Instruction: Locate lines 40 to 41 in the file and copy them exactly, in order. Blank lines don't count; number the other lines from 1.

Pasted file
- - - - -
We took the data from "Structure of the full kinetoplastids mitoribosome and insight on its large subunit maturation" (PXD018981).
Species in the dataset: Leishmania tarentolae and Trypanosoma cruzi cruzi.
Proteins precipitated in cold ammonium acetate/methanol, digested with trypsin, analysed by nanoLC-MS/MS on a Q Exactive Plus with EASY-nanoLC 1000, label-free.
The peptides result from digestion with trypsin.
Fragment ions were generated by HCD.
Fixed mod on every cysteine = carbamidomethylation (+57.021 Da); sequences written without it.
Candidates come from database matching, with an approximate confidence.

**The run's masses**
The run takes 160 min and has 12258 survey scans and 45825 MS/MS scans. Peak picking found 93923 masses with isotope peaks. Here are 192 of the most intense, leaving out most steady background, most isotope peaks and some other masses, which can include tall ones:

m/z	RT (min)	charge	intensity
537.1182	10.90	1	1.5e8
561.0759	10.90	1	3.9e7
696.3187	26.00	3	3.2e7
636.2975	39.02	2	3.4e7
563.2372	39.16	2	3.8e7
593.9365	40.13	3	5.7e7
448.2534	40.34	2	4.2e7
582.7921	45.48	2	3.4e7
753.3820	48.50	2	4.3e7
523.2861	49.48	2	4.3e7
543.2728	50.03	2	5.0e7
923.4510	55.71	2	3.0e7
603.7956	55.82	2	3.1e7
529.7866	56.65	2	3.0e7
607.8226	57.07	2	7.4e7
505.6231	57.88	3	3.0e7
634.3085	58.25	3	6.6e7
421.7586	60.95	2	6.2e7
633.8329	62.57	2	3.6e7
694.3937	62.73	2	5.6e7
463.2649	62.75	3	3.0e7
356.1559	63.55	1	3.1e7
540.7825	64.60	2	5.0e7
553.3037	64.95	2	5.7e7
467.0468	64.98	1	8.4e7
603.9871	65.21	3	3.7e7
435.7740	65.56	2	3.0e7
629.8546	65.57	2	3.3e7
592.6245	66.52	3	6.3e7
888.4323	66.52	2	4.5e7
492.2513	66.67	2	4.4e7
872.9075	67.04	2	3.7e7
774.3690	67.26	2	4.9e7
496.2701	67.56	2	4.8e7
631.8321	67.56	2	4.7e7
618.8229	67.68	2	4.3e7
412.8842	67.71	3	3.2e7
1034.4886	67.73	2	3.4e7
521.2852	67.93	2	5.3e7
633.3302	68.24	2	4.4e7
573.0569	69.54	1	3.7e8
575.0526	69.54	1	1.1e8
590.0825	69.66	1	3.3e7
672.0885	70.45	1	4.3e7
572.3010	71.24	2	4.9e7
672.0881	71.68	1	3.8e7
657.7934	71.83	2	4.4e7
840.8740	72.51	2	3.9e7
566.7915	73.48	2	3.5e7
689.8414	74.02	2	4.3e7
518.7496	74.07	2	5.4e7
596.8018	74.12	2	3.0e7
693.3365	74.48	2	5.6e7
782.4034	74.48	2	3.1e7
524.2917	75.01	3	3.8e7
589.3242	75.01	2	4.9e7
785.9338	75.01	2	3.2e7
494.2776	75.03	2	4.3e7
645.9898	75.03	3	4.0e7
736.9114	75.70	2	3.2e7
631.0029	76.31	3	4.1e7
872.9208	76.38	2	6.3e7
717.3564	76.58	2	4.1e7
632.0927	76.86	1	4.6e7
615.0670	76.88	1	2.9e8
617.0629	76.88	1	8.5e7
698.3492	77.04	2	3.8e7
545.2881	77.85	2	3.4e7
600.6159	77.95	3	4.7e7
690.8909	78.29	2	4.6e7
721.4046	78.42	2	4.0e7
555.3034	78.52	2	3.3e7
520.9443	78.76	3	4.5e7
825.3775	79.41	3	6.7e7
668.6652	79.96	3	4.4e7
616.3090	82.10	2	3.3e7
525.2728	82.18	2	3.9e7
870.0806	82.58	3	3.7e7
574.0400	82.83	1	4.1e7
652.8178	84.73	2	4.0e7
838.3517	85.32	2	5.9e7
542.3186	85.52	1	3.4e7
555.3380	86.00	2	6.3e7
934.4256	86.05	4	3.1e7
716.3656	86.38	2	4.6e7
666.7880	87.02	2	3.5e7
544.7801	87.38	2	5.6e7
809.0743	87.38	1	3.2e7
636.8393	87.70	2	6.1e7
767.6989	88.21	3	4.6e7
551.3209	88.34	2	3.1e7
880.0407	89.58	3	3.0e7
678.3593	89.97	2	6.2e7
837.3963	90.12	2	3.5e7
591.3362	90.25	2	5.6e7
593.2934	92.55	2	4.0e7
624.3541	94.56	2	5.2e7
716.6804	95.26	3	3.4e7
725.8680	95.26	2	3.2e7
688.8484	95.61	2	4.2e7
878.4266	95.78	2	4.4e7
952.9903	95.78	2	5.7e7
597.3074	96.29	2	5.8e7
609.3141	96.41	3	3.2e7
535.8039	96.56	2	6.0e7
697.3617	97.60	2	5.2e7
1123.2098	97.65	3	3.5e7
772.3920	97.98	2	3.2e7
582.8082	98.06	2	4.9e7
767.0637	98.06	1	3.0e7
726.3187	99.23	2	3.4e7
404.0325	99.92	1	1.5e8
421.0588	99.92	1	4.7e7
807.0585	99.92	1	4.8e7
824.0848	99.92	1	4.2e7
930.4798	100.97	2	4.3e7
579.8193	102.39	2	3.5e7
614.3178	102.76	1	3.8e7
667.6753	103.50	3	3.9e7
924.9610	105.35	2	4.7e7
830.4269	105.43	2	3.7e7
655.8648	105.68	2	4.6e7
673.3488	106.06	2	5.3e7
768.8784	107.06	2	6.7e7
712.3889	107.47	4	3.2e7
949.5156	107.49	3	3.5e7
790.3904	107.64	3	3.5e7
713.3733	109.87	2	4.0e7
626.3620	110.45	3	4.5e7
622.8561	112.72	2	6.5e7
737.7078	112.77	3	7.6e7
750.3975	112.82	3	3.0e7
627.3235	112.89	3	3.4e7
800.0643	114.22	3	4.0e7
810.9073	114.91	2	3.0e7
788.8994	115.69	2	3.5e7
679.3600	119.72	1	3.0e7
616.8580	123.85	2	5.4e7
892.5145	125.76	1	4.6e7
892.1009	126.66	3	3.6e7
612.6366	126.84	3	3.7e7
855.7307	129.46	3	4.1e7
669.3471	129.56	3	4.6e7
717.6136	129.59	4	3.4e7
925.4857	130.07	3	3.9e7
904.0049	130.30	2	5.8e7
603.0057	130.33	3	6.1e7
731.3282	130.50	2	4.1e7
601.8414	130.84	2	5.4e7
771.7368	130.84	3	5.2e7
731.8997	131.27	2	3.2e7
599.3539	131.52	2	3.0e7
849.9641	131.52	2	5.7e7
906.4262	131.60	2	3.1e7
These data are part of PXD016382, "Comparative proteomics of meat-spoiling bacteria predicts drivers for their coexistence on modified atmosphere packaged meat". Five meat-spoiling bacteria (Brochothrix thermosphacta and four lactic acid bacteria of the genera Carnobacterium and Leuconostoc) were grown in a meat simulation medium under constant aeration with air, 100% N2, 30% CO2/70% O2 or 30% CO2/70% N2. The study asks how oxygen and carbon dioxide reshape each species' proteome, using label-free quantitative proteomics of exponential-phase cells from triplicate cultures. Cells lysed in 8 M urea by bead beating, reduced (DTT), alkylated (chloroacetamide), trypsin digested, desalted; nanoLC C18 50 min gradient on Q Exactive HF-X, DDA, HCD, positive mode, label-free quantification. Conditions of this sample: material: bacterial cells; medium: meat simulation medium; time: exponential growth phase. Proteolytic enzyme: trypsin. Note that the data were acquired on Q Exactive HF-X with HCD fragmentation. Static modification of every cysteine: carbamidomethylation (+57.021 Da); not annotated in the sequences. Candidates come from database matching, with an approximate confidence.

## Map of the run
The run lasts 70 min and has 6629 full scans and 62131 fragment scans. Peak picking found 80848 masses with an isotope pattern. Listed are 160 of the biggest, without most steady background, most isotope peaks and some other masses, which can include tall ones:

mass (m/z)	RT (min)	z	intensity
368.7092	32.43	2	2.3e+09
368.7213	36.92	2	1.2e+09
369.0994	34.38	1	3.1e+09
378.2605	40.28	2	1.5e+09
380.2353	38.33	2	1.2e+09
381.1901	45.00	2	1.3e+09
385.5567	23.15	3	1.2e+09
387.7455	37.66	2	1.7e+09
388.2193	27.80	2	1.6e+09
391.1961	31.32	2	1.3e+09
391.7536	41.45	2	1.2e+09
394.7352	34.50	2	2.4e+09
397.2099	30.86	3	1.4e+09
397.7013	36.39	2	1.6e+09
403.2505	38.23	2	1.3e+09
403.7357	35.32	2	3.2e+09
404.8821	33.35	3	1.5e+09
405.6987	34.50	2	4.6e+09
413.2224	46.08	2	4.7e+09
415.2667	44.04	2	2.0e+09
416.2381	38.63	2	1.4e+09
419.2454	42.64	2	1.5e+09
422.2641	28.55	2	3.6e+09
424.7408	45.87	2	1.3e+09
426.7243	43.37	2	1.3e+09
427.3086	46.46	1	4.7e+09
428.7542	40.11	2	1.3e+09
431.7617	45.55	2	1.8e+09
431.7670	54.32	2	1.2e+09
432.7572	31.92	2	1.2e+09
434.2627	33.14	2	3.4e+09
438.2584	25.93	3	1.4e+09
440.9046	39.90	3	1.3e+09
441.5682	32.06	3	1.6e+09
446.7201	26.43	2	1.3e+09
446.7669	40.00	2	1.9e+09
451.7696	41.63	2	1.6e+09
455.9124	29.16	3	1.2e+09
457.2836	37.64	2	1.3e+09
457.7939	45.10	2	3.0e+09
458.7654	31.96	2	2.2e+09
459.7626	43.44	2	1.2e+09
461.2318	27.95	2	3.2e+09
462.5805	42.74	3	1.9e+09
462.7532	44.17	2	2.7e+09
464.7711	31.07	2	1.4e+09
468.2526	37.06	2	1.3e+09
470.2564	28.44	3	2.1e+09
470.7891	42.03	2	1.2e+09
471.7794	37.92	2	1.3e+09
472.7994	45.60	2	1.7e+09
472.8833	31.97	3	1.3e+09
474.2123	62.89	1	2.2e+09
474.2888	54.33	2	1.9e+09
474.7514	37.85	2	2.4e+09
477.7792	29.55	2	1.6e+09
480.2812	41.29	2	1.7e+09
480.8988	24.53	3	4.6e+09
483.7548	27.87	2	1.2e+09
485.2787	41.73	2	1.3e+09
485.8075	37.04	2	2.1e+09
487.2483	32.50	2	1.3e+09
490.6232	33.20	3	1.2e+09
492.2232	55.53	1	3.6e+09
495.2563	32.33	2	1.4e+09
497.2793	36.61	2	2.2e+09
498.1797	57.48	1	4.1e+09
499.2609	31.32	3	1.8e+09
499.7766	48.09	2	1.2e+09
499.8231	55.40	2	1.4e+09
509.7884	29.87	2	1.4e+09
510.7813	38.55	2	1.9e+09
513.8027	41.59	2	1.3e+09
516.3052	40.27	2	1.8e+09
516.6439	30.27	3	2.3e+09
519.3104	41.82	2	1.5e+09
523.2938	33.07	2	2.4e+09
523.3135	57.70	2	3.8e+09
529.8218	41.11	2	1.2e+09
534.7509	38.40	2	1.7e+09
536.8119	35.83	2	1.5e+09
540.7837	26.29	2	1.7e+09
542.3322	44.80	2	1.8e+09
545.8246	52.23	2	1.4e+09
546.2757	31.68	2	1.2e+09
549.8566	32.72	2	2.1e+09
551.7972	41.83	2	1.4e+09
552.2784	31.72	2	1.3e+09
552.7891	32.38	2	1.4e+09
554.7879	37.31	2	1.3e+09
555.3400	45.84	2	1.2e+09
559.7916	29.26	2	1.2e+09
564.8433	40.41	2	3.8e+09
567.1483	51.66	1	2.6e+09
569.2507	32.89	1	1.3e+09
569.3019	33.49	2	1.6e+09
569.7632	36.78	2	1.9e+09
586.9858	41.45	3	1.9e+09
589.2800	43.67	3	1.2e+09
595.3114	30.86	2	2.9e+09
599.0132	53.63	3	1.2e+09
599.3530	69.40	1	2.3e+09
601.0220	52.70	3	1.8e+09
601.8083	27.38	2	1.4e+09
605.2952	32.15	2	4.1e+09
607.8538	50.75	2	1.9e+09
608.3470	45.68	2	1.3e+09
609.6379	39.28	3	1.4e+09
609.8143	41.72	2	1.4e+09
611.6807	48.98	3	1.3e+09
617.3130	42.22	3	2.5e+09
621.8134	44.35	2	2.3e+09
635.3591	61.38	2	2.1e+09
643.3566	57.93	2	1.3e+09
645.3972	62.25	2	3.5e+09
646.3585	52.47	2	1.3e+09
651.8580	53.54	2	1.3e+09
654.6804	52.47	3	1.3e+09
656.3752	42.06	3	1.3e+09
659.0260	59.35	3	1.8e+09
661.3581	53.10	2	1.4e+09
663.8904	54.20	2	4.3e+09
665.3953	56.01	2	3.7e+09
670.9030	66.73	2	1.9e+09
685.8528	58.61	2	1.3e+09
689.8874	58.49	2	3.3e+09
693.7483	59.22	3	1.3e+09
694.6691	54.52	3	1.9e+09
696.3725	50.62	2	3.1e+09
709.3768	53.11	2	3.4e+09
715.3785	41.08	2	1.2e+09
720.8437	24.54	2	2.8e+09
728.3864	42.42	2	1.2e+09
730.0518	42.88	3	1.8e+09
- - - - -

888.4323	66.52	2	4.5e7
492.2513	66.67	2	4.4e7